A literacy and numeracy strategy may include teachers can incorporate activities where students are to create a table and compare and contrast their environment organsition with other environmental organisations and features they research. Students write down factual points like location, purpose, local areas, national parks, historical sites. Students, discuss their results with their peers through sharing and exchanging ideas. Finally, share with the whole classroom. This activity allows students to analyse what they have learnt and understood about environments and groups, places and features including Aboriginal People’s lifestyle and connection with their land.



Consulting, M, et al. (2011). National Parks. Australian Government. Retrieved March 27, 2013 from 



Rescooped by Melissa Brown from NetBiology!

Learn about the Australian Alps - Education Kit for teachers and school students

Learn about the Australian Alps - Education Kit for teachers and school students | State and National Parks |

The Australian Alps national parks. Information on the soils, geology, climate, vegetation, fauna, consevation and more...

Via CCW Library, Luisa Meira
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Rescooped by Melissa Brown from HSIE K-6: People, Places, Features & Faces!

Visiting a park | NSW National Parks

Visiting a park | NSW National Parks | State and National Parks |
Official information on national parks in NSW, Australia. Camping, accommodation, walking and more. Rainforests, waterfalls, outback deserts, wildlife, beaches, alpine snowfields, rugged bush…find yourself in a national park.

Via Katrina Platcher
Katrina Platcher's comment, April 17, 2013 9:43 PM
The NSW Government’s Office of Environment & Heritage is an informative resource for both teachers and students teaching and learning HSIE. There is a vast amount of knowledge on a variety of topics that meet the outcomes of the NSW Board of Studies HSIE Syllabus, focusing specifically on Environment and Culture and Heritage (EN &CU) including Environmental Issues, Nature Conversation, Sustaining our Environment and Heritage and Culture.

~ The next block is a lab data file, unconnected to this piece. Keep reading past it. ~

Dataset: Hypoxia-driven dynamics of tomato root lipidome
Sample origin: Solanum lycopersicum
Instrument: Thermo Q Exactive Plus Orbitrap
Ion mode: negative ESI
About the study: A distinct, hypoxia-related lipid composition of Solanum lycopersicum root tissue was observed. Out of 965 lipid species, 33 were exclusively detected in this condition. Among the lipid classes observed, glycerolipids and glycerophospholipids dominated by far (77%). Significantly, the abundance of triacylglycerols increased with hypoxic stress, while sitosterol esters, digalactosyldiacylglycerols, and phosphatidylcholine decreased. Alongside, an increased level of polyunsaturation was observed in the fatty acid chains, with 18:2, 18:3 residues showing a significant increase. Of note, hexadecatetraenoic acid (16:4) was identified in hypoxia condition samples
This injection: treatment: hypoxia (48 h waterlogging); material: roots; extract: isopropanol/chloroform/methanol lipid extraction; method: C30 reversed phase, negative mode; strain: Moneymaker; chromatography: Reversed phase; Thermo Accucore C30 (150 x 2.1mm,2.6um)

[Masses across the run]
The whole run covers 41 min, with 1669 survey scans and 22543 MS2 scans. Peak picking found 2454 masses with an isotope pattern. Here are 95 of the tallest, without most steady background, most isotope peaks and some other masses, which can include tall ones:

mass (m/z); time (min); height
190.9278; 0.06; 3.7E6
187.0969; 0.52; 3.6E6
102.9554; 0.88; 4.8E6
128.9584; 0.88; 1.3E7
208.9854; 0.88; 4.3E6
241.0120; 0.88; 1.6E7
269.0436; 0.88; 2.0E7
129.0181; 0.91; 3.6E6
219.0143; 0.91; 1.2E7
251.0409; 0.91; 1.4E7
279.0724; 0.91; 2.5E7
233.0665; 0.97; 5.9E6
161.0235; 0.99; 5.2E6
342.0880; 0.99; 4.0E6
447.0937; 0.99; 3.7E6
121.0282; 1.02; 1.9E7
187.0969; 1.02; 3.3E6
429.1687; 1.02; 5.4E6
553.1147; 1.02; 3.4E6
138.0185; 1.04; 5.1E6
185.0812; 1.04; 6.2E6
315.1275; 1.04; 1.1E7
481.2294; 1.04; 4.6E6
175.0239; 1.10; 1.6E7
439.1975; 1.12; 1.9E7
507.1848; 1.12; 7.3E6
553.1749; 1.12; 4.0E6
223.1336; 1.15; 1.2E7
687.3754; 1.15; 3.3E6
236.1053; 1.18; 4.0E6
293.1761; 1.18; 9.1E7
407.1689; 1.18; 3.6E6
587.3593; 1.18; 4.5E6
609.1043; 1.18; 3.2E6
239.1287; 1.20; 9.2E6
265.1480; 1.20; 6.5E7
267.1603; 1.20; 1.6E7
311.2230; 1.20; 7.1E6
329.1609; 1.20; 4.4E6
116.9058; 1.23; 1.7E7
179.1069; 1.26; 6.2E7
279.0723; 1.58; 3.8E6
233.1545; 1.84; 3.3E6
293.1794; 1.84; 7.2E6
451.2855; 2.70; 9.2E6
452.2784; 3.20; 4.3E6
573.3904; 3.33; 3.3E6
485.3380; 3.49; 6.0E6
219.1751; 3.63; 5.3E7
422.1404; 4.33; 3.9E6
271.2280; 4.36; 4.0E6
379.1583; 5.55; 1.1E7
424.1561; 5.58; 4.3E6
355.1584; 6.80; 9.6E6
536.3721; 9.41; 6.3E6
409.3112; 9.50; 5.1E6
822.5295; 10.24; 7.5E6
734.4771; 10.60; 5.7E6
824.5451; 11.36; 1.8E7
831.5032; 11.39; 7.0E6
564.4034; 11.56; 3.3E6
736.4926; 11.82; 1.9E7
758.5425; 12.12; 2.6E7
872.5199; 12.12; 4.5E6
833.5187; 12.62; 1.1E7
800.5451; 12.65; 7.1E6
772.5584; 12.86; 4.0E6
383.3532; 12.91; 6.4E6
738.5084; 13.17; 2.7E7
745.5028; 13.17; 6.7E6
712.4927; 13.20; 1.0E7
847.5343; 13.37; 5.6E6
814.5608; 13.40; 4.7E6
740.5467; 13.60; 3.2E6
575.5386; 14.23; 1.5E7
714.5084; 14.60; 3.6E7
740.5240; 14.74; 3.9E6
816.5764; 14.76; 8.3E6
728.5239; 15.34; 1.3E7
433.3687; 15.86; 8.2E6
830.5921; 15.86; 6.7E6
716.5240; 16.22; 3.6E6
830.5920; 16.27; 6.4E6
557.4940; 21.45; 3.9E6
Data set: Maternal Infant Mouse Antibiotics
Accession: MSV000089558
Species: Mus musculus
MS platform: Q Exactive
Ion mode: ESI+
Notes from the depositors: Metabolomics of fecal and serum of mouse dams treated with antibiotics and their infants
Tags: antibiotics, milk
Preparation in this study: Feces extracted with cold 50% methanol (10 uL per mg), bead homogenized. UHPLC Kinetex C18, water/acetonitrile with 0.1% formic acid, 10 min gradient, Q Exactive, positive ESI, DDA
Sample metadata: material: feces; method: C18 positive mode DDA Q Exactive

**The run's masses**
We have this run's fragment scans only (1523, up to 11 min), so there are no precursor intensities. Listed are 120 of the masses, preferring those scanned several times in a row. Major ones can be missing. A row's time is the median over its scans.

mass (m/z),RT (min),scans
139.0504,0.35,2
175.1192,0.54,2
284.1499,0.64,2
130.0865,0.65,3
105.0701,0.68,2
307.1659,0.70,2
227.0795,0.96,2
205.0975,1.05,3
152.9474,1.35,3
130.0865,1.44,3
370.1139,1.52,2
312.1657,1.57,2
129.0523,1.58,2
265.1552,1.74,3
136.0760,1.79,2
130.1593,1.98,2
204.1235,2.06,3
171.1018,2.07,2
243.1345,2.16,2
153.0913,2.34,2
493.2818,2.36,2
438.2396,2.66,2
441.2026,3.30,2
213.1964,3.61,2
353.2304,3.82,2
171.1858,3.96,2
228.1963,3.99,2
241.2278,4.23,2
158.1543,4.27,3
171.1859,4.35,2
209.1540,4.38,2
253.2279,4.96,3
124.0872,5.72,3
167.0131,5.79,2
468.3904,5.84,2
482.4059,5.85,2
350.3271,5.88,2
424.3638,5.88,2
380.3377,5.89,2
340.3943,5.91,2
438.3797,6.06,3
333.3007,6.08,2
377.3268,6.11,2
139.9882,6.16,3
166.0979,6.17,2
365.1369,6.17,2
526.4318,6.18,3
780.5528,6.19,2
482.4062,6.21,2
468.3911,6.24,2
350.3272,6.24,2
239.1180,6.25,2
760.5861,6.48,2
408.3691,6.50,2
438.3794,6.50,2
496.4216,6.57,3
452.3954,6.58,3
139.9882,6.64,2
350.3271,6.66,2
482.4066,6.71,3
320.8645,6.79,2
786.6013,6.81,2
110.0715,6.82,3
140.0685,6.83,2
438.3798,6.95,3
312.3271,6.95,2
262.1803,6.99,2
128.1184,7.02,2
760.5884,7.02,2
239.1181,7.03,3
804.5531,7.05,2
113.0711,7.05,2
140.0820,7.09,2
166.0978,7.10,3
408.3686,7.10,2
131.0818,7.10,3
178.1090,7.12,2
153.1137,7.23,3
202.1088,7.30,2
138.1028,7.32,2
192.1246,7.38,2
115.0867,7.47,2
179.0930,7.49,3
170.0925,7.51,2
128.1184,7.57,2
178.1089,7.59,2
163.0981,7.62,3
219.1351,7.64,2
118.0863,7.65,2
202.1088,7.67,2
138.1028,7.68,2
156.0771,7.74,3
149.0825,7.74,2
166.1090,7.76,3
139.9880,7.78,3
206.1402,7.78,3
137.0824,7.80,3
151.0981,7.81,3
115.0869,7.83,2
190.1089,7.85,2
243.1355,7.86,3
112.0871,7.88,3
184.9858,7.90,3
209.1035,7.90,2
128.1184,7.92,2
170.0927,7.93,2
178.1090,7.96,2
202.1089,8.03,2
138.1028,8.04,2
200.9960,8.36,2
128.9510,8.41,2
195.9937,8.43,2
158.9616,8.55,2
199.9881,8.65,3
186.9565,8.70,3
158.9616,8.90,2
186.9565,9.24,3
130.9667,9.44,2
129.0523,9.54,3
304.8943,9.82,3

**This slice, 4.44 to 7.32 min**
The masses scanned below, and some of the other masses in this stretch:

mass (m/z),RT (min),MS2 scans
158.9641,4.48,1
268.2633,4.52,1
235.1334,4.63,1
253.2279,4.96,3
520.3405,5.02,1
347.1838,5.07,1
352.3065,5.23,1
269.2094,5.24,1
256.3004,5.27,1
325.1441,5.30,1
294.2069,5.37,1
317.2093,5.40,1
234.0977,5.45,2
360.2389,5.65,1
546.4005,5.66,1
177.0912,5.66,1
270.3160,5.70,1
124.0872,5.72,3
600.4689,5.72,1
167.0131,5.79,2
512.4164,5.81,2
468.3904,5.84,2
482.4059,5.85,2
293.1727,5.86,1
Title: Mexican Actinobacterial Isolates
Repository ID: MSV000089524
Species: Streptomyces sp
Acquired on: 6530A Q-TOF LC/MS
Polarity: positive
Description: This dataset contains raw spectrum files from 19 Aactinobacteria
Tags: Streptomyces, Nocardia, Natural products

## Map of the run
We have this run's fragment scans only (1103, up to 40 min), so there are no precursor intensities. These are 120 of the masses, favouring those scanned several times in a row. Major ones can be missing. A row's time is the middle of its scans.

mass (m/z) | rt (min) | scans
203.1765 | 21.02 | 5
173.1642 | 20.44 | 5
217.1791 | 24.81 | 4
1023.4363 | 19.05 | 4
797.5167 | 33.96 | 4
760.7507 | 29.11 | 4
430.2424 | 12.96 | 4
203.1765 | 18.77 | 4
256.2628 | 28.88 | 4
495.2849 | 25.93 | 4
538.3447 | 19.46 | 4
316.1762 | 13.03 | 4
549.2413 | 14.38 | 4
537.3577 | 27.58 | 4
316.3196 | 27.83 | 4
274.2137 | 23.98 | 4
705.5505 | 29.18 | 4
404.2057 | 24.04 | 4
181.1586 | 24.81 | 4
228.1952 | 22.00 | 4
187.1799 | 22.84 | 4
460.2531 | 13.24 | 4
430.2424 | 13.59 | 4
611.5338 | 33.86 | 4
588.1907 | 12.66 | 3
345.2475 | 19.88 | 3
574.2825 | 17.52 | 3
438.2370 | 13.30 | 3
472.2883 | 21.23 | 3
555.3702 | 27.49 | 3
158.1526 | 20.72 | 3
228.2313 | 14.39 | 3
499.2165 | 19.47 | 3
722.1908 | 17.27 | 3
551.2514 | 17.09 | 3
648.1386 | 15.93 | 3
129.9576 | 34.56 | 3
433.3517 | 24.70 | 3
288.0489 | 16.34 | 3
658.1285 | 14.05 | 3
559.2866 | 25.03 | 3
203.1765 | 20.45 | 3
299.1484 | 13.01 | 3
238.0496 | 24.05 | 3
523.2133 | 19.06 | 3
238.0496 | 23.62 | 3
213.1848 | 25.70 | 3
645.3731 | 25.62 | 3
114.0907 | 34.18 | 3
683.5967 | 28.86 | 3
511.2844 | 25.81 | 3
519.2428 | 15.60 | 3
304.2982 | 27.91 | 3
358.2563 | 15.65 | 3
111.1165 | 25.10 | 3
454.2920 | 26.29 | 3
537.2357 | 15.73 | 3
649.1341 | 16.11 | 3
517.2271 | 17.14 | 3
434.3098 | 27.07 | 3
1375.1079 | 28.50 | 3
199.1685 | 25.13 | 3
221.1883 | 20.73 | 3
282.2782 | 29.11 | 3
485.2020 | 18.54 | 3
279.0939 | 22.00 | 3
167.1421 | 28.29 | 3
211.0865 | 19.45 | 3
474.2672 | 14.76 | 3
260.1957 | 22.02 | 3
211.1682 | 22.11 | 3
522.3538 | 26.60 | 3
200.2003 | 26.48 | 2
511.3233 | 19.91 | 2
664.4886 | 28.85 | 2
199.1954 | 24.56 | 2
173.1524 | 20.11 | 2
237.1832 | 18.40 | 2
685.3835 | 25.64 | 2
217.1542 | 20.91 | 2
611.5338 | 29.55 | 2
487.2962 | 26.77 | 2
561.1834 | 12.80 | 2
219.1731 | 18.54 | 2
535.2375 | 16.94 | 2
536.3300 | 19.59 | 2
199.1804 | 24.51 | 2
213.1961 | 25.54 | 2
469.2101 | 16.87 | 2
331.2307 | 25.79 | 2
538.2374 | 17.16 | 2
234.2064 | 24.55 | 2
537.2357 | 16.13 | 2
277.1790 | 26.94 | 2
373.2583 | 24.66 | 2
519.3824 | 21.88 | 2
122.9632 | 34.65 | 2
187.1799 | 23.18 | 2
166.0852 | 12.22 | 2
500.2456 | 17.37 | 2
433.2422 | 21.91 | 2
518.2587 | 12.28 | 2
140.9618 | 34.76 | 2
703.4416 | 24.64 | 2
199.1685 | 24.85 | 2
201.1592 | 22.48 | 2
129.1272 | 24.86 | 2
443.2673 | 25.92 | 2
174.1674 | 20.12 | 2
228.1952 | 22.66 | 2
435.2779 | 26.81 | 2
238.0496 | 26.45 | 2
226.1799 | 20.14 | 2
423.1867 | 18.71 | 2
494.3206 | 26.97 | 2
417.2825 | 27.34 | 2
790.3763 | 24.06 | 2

This site is particularly useful for teachers planning excursions to national parks and sites, which can be an engaging and ‘direct’ component in helping students ‘authentically’ learn a unit of work that is specifically aligned with Patterns of Place and Location and Relationships with Places (Gilbert & Hoepper, 2001, p101-103).

Many of the National Parks have exclusive workshops purposely catered to HSIE stages and outcomes as well as teachers kits and activity sheets. An excursion can be a great focal point for planning and learning about sacred Aboriginal places, features, cultures and heritage. Some big ideas and questions that could initiate discussion are:

1.Why is something Heritage?
2. Who looks after it?
3. Does the feature or site have spiritual significance to specific people or groups?

A powerful lesson including these questions could start with brainstorming important features and sites around Australia and plotting them on a map. Students can then be introduced to the websites extensive maps resource, which have plotted sacred aboriginal places, features and national parks. Students should then be encouraged to compare and contrast their maps with websites, noting what was missing and what can be added to their own, extending their knowledge of places in more detail. A further task could be set on researching a particular feature (perhaps a National Park they may visit).

Nadia Wheatley’s book “Going Bush”, could be used in conjunction with this website and the excursion planning, as a scaffold in creating a Learning Journey. A Learning Journey could be created over a number of weeks and displayed around the classroom in the form of detailed maps, recounts, and stories. Showcasing the growth of knowledge that is explored and discovered during and after the excursion, over a period time like this explicitly helps make learning and the theory of construstivism visible (Piaget, 1963 cited in Bobis et al, 2013)

Board of Studies NSW (1998). Human Society and its Environment K-6 Syllabus. Sydney: Board of Studies.
Bobis, J., Mulligan, J., Lowrie, T. (2013). Mathematic for Children- Challenging Children to think Mathematically. Sydney: Pearson
Gilbert, R. & Hoepper, B. (2011). Planning for Student Learning. In Teaching Society and Environment (4th ed.). (pp.101-103). South Melbourne, Australia: Cengage Learning Australia.
Wheatley, N. (2007). Going Bush. Crows Nest, Australia: Allen & Unwin